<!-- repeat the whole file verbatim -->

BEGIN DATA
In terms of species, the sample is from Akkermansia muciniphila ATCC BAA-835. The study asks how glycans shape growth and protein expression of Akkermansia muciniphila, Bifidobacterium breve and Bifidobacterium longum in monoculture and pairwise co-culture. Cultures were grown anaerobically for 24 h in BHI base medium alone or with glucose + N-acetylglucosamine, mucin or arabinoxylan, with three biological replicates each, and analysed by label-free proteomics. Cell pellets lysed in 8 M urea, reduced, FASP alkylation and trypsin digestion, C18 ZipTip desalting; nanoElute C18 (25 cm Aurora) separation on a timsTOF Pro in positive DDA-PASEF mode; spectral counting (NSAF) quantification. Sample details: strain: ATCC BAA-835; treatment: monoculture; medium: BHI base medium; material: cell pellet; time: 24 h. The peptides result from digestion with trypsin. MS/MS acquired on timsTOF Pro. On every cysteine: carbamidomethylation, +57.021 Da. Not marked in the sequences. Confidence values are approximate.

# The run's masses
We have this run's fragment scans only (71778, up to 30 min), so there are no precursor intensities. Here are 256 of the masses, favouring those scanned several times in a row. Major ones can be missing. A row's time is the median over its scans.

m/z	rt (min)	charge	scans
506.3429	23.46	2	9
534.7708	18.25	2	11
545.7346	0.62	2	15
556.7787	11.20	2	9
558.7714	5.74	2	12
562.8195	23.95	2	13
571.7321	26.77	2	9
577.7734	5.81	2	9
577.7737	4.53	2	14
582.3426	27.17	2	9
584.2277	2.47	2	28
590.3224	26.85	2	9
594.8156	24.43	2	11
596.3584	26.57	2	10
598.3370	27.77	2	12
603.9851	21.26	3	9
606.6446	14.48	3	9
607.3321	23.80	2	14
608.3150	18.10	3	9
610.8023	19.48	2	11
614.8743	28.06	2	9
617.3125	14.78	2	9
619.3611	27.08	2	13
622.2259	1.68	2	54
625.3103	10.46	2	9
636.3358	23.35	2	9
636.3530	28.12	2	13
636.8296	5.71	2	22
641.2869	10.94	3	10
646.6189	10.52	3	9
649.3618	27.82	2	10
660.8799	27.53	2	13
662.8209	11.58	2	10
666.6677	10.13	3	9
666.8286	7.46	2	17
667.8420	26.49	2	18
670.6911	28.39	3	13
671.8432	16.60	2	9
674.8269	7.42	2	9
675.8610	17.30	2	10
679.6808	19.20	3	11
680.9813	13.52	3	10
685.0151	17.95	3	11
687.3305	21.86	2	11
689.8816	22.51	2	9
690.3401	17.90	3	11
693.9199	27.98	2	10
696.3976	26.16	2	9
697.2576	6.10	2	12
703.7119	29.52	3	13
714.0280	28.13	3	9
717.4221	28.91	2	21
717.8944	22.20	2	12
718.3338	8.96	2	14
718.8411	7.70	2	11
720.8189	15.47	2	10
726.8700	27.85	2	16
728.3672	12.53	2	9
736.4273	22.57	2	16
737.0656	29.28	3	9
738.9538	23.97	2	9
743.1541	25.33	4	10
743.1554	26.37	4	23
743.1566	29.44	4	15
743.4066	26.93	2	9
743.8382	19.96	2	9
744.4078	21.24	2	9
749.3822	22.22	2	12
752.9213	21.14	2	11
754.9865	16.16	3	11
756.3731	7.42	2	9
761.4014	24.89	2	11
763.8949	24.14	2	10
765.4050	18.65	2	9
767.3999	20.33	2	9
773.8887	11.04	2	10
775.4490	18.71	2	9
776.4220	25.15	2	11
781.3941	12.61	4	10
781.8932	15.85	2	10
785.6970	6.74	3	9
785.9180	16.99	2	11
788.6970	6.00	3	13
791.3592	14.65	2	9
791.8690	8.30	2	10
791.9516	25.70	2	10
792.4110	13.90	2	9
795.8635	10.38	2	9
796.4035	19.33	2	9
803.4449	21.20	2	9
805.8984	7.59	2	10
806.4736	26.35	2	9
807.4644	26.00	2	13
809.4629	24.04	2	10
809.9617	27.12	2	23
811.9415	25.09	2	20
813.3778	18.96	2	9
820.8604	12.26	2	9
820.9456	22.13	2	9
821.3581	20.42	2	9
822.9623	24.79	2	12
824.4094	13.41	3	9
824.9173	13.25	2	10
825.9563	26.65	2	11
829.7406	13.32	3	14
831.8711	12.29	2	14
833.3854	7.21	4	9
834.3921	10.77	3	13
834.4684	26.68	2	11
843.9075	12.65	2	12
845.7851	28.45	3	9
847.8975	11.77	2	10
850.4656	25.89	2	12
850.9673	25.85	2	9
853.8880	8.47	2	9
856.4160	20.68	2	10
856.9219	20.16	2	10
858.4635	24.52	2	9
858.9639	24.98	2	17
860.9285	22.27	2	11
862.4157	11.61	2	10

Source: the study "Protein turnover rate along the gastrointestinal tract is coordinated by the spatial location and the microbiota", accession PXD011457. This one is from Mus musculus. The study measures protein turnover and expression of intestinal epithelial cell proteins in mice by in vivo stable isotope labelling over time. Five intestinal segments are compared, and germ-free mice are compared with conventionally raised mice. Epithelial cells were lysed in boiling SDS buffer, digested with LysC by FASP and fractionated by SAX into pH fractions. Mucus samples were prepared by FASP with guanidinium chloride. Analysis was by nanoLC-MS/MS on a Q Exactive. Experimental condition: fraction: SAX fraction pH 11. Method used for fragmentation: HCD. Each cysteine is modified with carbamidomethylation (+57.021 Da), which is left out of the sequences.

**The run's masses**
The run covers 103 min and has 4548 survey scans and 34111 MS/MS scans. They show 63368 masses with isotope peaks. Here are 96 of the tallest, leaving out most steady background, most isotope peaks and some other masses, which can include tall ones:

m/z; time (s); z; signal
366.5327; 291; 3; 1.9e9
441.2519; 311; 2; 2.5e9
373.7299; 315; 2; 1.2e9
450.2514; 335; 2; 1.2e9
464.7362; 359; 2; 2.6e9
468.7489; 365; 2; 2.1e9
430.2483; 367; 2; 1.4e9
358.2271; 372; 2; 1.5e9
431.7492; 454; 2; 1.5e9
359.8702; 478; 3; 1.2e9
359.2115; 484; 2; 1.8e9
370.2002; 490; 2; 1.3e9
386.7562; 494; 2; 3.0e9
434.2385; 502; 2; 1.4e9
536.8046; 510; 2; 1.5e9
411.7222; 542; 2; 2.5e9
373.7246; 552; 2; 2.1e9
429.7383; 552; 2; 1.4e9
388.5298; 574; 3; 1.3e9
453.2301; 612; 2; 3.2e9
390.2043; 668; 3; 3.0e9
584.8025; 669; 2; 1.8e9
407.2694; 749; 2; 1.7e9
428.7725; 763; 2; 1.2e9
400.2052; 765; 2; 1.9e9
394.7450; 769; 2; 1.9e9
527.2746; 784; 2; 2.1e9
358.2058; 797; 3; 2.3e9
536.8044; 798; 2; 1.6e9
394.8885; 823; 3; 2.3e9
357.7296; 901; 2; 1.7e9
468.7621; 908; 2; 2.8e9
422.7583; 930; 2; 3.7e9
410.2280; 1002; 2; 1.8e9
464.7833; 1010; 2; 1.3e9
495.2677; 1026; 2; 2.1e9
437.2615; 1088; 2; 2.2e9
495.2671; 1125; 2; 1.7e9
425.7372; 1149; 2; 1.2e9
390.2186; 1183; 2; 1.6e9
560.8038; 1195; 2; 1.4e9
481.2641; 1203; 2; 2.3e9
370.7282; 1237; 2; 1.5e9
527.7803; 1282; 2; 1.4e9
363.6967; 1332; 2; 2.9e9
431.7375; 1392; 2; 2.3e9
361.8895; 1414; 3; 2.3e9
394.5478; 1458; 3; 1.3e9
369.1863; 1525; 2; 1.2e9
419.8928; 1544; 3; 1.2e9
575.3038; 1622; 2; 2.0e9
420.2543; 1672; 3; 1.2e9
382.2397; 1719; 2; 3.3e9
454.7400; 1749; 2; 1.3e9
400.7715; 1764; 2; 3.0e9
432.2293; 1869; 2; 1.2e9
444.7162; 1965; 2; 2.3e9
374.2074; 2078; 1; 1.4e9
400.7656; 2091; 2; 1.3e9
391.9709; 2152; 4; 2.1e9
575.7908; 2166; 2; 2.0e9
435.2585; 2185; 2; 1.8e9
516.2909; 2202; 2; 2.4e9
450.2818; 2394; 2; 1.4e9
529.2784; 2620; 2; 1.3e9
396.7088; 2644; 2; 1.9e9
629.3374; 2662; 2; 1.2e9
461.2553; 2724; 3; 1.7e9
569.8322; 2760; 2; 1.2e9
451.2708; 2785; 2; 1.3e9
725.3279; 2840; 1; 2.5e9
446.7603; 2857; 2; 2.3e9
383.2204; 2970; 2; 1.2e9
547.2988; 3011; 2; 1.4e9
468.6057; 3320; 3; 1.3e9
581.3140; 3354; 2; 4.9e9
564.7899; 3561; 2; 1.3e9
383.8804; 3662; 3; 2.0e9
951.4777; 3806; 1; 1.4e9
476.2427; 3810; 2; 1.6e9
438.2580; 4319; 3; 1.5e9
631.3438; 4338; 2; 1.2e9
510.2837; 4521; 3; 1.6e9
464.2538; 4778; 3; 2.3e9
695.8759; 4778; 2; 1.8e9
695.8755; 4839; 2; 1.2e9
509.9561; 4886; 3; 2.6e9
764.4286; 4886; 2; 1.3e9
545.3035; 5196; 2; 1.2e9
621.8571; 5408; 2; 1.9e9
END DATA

In terms of species, the sample is from Akkermansia muciniphila ATCC BAA-835. The study asks how glycans shape growth and protein expression of Akkermansia muciniphila, Bifidobacterium breve and Bifidobacterium longum in monoculture and pairwise co-culture. Cultures were grown anaerobically for 24 h in BHI base medium alone or with glucose + N-acetylglucosamine, mucin or arabinoxylan, with three biological replicates each, and analysed by label-free proteomics. Cell pellets lysed in 8 M urea, reduced, FASP alkylation and trypsin digestion, C18 ZipTip desalting; nanoElute C18 (25 cm Aurora) separation on a timsTOF Pro in positive DDA-PASEF mode; spectral counting (NSAF) quantification. Sample details: strain: ATCC BAA-835; treatment: monoculture; medium: BHI base medium; material: cell pellet; time: 24 h. The peptides result from digestion with trypsin. MS/MS acquired on timsTOF Pro. On every cysteine: carbamidomethylation, +57.021 Da. Not marked in the sequences. Confidence values are approximate.

# The run's masses
We have this run's fragment scans only (71778, up to 30 min), so there are no precursor intensities. Here are 256 of the masses, favouring those scanned several times in a row. Major ones can be missing. A row's time is the median over its scans.

m/z	rt (min)	charge	scans
506.3429	23.46	2	9
534.7708	18.25	2	11
545.7346	0.62	2	15
556.7787	11.20	2	9
558.7714	5.74	2	12
562.8195	23.95	2	13
571.7321	26.77	2	9
577.7734	5.81	2	9
577.7737	4.53	2	14
582.3426	27.17	2	9
584.2277	2.47	2	28
590.3224	26.85	2	9
594.8156	24.43	2	11
596.3584	26.57	2	10
598.3370	27.77	2	12
603.9851	21.26	3	9
606.6446	14.48	3	9
607.3321	23.80	2	14
608.3150	18.10	3	9
610.8023	19.48	2	11
614.8743	28.06	2	9
617.3125	14.78	2	9
619.3611	27.08	2	13
622.2259	1.68	2	54
625.3103	10.46	2	9
636.3358	23.35	2	9
636.3530	28.12	2	13
636.8296	5.71	2	22
641.2869	10.94	3	10
646.6189	10.52	3	9
649.3618	27.82	2	10
660.8799	27.53	2	13
662.8209	11.58	2	10
666.6677	10.13	3	9
666.8286	7.46	2	17
667.8420	26.49	2	18
670.6911	28.39	3	13
671.8432	16.60	2	9
674.8269	7.42	2	9
675.8610	17.30	2	10
679.6808	19.20	3	11
680.9813	13.52	3	10
685.0151	17.95	3	11
687.3305	21.86	2	11
689.8816	22.51	2	9
690.3401	17.90	3	11
693.9199	27.98	2	10
696.3976	26.16	2	9
697.2576	6.10	2	12
703.7119	29.52	3	13
714.0280	28.13	3	9
717.4221	28.91	2	21
717.8944	22.20	2	12
718.3338	8.96	2	14
718.8411	7.70	2	11
720.8189	15.47	2	10
726.8700	27.85	2	16
728.3672	12.53	2	9
736.4273	22.57	2	16
737.0656	29.28	3	9
738.9538	23.97	2	9
743.1541	25.33	4	10
743.1554	26.37	4	23
743.1566	29.44	4	15
743.4066	26.93	2	9
743.8382	19.96	2	9
744.4078	21.24	2	9
749.3822	22.22	2	12
752.9213	21.14	2	11
754.9865	16.16	3	11
756.3731	7.42	2	9
761.4014	24.89	2	11
763.8949	24.14	2	10
765.4050	18.65	2	9
767.3999	20.33	2	9
773.8887	11.04	2	10
775.4490	18.71	2	9
776.4220	25.15	2	11
781.3941	12.61	4	10
781.8932	15.85	2	10
785.6970	6.74	3	9
785.9180	16.99	2	11
788.6970	6.00	3	13
791.3592	14.65	2	9
791.8690	8.30	2	10
791.9516	25.70	2	10
792.4110	13.90	2	9
795.8635	10.38	2	9
796.4035	19.33	2	9
803.4449	21.20	2	9
805.8984	7.59	2	10
806.4736	26.35	2	9
807.4644	26.00	2	13
809.4629	24.04	2	10
809.9617	27.12	2	23
811.9415	25.09	2	20
813.3778	18.96	2	9
820.8604	12.26	2	9
820.9456	22.13	2	9
821.3581	20.42	2	9
822.9623	24.79	2	12
824.4094	13.41	3	9
824.9173	13.25	2	10
825.9563	26.65	2	11
829.7406	13.32	3	14
831.8711	12.29	2	14
833.3854	7.21	4	9
834.3921	10.77	3	13
834.4684	26.68	2	11
843.9075	12.65	2	12
845.7851	28.45	3	9
847.8975	11.77	2	10
850.4656	25.89	2	12
850.9673	25.85	2	9
853.8880	8.47	2	9
856.4160	20.68	2	10
856.9219	20.16	2	10
858.4635	24.52	2	9
858.9639	24.98	2	17
860.9285	22.27	2	11
862.4157	11.61	2	10

Source: the study "Protein turnover rate along the gastrointestinal tract is coordinated by the spatial location and the microbiota", accession PXD011457. This one is from Mus musculus. The study measures protein turnover and expression of intestinal epithelial cell proteins in mice by in vivo stable isotope labelling over time. Five intestinal segments are compared, and germ-free mice are compared with conventionally raised mice. Epithelial cells were lysed in boiling SDS buffer, digested with LysC by FASP and fractionated by SAX into pH fractions. Mucus samples were prepared by FASP with guanidinium chloride. Analysis was by nanoLC-MS/MS on a Q Exactive. Experimental condition: fraction: SAX fraction pH 11. Method used for fragmentation: HCD. Each cysteine is modified with carbamidomethylation (+57.021 Da), which is left out of the sequences.

**The run's masses**
The run covers 103 min and has 4548 survey scans and 34111 MS/MS scans. They show 63368 masses with isotope peaks. Here are 96 of the tallest, leaving out most steady background, most isotope peaks and some other masses, which can include tall ones:

m/z; time (s); z; signal
366.5327; 291; 3; 1.9e9
441.2519; 311; 2; 2.5e9
373.7299; 315; 2; 1.2e9
450.2514; 335; 2; 1.2e9
464.7362; 359; 2; 2.6e9
468.7489; 365; 2; 2.1e9
430.2483; 367; 2; 1.4e9
358.2271; 372; 2; 1.5e9
431.7492; 454; 2; 1.5e9
359.8702; 478; 3; 1.2e9
359.2115; 484; 2; 1.8e9
370.2002; 490; 2; 1.3e9
386.7562; 494; 2; 3.0e9
434.2385; 502; 2; 1.4e9
536.8046; 510; 2; 1.5e9
411.7222; 542; 2; 2.5e9
373.7246; 552; 2; 2.1e9
429.7383; 552; 2; 1.4e9
388.5298; 574; 3; 1.3e9
453.2301; 612; 2; 3.2e9
390.2043; 668; 3; 3.0e9
584.8025; 669; 2; 1.8e9
407.2694; 749; 2; 1.7e9
428.7725; 763; 2; 1.2e9
400.2052; 765; 2; 1.9e9
394.7450; 769; 2; 1.9e9
527.2746; 784; 2; 2.1e9
358.2058; 797; 3; 2.3e9
536.8044; 798; 2; 1.6e9
394.8885; 823; 3; 2.3e9
357.7296; 901; 2; 1.7e9
468.7621; 908; 2; 2.8e9
422.7583; 930; 2; 3.7e9
410.2280; 1002; 2; 1.8e9
464.7833; 1010; 2; 1.3e9
495.2677; 1026; 2; 2.1e9
437.2615; 1088; 2; 2.2e9
495.2671; 1125; 2; 1.7e9
425.7372; 1149; 2; 1.2e9
390.2186; 1183; 2; 1.6e9
560.8038; 1195; 2; 1.4e9
481.2641; 1203; 2; 2.3e9
370.7282; 1237; 2; 1.5e9
527.7803; 1282; 2; 1.4e9
363.6967; 1332; 2; 2.9e9
431.7375; 1392; 2; 2.3e9
361.8895; 1414; 3; 2.3e9
394.5478; 1458; 3; 1.3e9
369.1863; 1525; 2; 1.2e9
419.8928; 1544; 3; 1.2e9
575.3038; 1622; 2; 2.0e9
420.2543; 1672; 3; 1.2e9
382.2397; 1719; 2; 3.3e9
454.7400; 1749; 2; 1.3e9
400.7715; 1764; 2; 3.0e9
432.2293; 1869; 2; 1.2e9
444.7162; 1965; 2; 2.3e9
374.2074; 2078; 1; 1.4e9
400.7656; 2091; 2; 1.3e9
391.9709; 2152; 4; 2.1e9
575.7908; 2166; 2; 2.0e9
435.2585; 2185; 2; 1.8e9
516.2909; 2202; 2; 2.4e9
450.2818; 2394; 2; 1.4e9
529.2784; 2620; 2; 1.3e9
396.7088; 2644; 2; 1.9e9
629.3374; 2662; 2; 1.2e9
461.2553; 2724; 3; 1.7e9
569.8322; 2760; 2; 1.2e9
451.2708; 2785; 2; 1.3e9
725.3279; 2840; 1; 2.5e9
446.7603; 2857; 2; 2.3e9
383.2204; 2970; 2; 1.2e9
547.2988; 3011; 2; 1.4e9
468.6057; 3320; 3; 1.3e9
581.3140; 3354; 2; 4.9e9
564.7899; 3561; 2; 1.3e9
383.8804; 3662; 3; 2.0e9
951.4777; 3806; 1; 1.4e9
476.2427; 3810; 2; 1.6e9
438.2580; 4319; 3; 1.5e9
631.3438; 4338; 2; 1.2e9
510.2837; 4521; 3; 1.6e9
464.2538; 4778; 3; 2.3e9
695.8759; 4778; 2; 1.8e9
695.8755; 4839; 2; 1.2e9
509.9561; 4886; 3; 2.6e9
764.4286; 4886; 2; 1.3e9
545.3035; 5196; 2; 1.2e9
621.8571; 5408; 2; 1.9e9